The Confederate battle flag was not in sight yesterday at Fairfax High School, but it was on many minds as the school ended a hectic week that began with a fight, included racial slurs and rowdy displays of Confederate flags and ended with four students suspended.
Principal Donald J. Weinheimer Jr., walkie-talkie in hand, paced the halls yesterday. "I hope Monday is calm like today," said Weinheimer, who is in his third year at the 1,563-student school. "Yesterday, emotions were running high."
To help keep order, Weinheimer increased teacher presence in the halls and held separate meetings with groups of black students and white students.
The week's incidents began Tuesday, when two students started waving a large Confederate flag from their car as they drove around the parking lot. Weinheimer took the flag away.
"You can't take a 4-by-4-foot flag, hang it out the car window and not expect some people to take offense," Weinheimer said. "It doesn't seem like it's a reasonable thing to do. In a school situation, I can't have someone inciting other students."
The two students, who are brothers, wore denim jackets with Confederate flags emblazoned on the back on Wednesday. Weinheimer sent them home.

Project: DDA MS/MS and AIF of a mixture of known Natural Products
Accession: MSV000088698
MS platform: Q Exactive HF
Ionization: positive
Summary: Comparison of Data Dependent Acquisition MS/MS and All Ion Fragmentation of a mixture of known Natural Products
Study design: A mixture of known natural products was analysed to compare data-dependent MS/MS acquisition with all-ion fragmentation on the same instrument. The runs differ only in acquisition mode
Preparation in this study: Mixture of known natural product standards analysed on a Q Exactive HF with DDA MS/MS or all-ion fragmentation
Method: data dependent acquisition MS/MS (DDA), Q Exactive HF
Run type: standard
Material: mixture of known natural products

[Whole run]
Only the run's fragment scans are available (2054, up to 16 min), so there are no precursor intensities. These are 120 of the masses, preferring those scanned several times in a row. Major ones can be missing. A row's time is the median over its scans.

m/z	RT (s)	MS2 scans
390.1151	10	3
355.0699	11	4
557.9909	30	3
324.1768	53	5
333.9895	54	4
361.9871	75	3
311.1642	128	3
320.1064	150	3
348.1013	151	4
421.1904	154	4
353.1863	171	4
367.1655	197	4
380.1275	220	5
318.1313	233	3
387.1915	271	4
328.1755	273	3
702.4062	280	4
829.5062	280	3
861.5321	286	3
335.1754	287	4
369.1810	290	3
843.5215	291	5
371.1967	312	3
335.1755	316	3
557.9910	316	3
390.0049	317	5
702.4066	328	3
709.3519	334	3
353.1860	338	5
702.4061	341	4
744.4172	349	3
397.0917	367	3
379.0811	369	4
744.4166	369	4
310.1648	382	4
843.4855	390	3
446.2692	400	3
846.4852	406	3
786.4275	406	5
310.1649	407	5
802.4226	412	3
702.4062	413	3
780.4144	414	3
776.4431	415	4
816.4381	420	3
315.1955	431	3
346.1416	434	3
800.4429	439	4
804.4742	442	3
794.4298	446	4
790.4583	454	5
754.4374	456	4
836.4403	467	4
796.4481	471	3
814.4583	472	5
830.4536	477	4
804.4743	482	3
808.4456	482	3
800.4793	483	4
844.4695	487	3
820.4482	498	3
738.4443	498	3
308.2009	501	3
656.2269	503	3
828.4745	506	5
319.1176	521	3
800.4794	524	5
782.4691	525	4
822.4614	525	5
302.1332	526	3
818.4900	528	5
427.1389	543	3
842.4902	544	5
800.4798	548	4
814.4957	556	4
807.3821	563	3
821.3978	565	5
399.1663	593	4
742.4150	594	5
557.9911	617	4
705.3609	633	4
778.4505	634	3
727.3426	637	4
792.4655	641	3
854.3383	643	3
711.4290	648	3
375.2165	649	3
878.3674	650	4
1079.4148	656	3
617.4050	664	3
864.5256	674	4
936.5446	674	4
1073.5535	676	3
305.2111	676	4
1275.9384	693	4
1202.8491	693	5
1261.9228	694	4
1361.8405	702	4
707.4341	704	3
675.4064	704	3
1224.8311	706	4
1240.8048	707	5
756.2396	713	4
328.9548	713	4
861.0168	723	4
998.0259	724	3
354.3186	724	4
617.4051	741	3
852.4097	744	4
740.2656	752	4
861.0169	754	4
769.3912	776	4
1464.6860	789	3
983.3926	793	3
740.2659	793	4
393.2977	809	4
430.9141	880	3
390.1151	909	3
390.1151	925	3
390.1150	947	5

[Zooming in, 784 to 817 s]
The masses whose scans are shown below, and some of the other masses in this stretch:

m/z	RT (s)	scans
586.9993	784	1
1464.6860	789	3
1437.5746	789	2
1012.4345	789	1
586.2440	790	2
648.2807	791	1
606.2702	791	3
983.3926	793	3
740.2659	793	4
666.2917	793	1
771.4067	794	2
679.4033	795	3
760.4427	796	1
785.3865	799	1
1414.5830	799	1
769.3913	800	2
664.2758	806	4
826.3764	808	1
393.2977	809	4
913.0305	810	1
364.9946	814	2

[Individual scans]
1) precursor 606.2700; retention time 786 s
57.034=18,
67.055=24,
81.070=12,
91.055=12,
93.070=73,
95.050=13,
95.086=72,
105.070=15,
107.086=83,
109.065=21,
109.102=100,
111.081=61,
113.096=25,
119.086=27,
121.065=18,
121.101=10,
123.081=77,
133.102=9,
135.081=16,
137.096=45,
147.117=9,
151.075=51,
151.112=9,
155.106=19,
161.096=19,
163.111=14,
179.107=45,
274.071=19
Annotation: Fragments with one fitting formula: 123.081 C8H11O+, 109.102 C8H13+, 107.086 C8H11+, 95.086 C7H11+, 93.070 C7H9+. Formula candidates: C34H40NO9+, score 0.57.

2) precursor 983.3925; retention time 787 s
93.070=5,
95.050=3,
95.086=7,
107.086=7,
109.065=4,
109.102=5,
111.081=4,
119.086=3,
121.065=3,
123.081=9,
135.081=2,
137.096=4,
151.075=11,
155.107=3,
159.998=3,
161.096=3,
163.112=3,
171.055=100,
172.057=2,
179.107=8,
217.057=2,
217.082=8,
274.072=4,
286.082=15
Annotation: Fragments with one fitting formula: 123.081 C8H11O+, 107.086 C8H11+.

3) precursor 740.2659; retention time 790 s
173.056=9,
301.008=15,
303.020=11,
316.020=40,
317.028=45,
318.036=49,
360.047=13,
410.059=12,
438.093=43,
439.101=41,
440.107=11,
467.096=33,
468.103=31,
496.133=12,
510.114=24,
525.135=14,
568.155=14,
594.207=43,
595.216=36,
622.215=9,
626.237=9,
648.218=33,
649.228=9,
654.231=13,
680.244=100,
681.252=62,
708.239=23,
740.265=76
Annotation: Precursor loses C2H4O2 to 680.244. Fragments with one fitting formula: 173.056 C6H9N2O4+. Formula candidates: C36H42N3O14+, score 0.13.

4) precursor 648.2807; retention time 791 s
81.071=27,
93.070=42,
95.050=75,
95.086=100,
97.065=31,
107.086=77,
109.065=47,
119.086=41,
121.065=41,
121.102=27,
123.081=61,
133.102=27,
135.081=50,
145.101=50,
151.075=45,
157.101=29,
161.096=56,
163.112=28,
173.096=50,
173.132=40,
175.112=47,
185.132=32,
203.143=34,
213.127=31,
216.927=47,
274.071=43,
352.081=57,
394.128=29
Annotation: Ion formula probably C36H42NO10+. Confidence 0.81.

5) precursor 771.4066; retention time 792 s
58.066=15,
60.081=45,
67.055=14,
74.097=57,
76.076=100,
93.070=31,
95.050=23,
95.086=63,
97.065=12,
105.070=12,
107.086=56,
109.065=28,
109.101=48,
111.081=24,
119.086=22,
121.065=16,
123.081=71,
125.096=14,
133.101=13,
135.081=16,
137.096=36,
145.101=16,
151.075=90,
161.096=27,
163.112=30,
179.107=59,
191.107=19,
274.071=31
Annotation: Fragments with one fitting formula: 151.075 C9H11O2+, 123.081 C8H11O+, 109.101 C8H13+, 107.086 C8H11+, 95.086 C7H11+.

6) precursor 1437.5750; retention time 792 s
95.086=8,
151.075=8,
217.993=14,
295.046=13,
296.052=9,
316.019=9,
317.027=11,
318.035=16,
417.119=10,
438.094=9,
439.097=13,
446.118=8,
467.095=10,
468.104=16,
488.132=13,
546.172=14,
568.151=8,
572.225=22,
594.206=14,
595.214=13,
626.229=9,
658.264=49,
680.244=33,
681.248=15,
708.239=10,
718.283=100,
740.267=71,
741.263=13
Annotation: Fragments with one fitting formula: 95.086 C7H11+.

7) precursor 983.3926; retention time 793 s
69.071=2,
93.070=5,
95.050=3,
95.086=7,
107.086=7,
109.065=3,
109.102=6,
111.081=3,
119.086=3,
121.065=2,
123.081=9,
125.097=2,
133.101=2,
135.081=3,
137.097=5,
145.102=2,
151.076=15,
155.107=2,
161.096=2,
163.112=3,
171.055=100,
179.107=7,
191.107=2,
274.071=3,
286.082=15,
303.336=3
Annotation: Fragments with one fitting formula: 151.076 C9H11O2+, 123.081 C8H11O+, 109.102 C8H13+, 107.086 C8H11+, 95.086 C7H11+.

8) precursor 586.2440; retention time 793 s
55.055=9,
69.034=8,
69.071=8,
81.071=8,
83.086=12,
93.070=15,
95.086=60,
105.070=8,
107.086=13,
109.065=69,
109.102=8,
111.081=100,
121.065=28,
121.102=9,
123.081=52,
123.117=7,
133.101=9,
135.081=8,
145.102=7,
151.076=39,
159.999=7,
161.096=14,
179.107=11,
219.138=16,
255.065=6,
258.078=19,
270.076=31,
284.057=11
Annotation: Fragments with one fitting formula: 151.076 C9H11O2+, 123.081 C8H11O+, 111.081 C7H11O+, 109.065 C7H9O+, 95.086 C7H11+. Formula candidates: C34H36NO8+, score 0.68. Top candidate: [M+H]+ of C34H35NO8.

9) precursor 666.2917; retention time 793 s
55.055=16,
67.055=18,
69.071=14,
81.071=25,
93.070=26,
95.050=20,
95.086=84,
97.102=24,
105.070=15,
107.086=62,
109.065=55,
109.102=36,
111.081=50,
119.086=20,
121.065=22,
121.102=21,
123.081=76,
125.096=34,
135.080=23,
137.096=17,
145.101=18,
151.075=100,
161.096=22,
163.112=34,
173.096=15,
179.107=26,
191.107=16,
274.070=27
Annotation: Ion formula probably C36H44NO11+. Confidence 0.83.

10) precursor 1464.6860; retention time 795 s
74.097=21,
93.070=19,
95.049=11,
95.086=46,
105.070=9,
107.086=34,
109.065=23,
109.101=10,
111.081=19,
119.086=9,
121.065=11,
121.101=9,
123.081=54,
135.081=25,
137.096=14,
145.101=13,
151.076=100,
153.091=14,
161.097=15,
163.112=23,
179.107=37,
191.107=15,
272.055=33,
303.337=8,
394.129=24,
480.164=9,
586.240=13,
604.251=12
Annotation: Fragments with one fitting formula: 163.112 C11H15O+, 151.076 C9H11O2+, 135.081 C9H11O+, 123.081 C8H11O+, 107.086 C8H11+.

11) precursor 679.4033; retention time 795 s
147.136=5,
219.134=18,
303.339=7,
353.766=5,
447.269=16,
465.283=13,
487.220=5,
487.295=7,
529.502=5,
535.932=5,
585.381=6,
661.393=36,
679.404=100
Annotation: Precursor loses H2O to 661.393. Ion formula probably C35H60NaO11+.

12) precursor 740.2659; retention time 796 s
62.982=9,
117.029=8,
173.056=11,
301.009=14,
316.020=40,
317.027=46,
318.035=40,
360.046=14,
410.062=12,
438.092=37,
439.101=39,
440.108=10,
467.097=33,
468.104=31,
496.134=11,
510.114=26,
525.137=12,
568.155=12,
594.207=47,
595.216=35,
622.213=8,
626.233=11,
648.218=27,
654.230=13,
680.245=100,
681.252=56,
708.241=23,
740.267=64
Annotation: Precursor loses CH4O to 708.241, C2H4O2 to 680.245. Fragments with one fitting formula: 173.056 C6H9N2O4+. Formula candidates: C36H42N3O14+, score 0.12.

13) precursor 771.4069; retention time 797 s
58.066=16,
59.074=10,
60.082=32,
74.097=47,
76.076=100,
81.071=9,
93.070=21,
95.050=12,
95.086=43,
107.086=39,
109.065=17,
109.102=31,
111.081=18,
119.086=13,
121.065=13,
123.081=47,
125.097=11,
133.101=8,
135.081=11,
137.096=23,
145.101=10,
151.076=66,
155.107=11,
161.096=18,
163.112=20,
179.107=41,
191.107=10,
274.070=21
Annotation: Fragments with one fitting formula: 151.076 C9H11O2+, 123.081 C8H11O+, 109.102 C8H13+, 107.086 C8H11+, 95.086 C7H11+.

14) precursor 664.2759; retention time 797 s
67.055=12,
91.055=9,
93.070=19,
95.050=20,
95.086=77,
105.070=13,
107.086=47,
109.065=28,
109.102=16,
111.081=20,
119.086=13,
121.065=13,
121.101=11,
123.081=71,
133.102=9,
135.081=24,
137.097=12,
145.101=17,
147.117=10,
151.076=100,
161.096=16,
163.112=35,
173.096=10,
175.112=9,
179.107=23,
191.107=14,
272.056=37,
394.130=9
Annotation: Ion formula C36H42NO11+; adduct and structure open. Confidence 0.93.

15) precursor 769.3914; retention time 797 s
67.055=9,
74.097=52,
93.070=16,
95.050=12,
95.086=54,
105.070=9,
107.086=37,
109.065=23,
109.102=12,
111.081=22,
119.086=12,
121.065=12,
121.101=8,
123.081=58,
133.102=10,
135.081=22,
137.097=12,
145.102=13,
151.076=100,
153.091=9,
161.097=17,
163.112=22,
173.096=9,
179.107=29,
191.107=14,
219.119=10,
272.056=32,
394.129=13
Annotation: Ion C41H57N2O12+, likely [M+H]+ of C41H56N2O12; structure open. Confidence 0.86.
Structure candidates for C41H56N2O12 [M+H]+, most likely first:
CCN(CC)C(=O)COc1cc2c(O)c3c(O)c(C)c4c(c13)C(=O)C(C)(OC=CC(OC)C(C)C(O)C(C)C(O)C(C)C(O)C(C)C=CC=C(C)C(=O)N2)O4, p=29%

To support the brothers' right to free expression, dozens of Confederate flags adorned students' T-shirts, jackets and car windows on Thursday.
"I thought it was very racist," said Nina Childs, a 17-year-old junior who is black. "Some meant it to get back at the school, but it was the wrong way to protest. Every year it's usually the same kids."
Some fights broke out, and 17-year-old sophomore Beth Smith, who is black, said she heard racial taunts outside the school, which has 88 black students and 1,127 whites. The brothers were suspended for two days because they refused to remove the flags from their jackets.
The issue of Confederate flags has been a hot one since Fairfax High dropped its Johnny Reb mascot in 1986 because of its racial overtones. Some parents went to bourt to fight the change, charging that it was not offensive. But a federal appeals court in Richmond upheld the right of then-Principal Harry F. Holsinger to change the mascot. The Johnny Reb mascot was discharged but the school remains "The Rebels."
Since then, the school does not allow the Confederate flag to be exhibited in school or at school-related events. But the issue hasn't died.
"Once in a while it comes to the top and goes full force," said Todd Walters, a 16-year-old junior.
This week's incidents seemed less an effort to return Johnny Reb to band uniforms and more like a prank that mushroomed, students and administrators said.
Ginny Griffith, 16, a junior, disagrees with the way the administration handled the situation.
"I'm not against black people," said Griffith, who put a flag in her car to support the brothers. "If they bust people for Rebel flags, they'll have to bust people for crosses on neck chains or shirts with fish on them. People would go bare-bottomed. It's just a symbol, not the end of the world."
But most black students interviewed yesterday said the flag bothers them.
"I'm not happy with it," said Doug Morency, a defensive tackle on the football team. "At the games, grownups bring Rebel flags. The Rebel flag brings back bad memories of your parents and grandparents and what they went through to get you where you are today."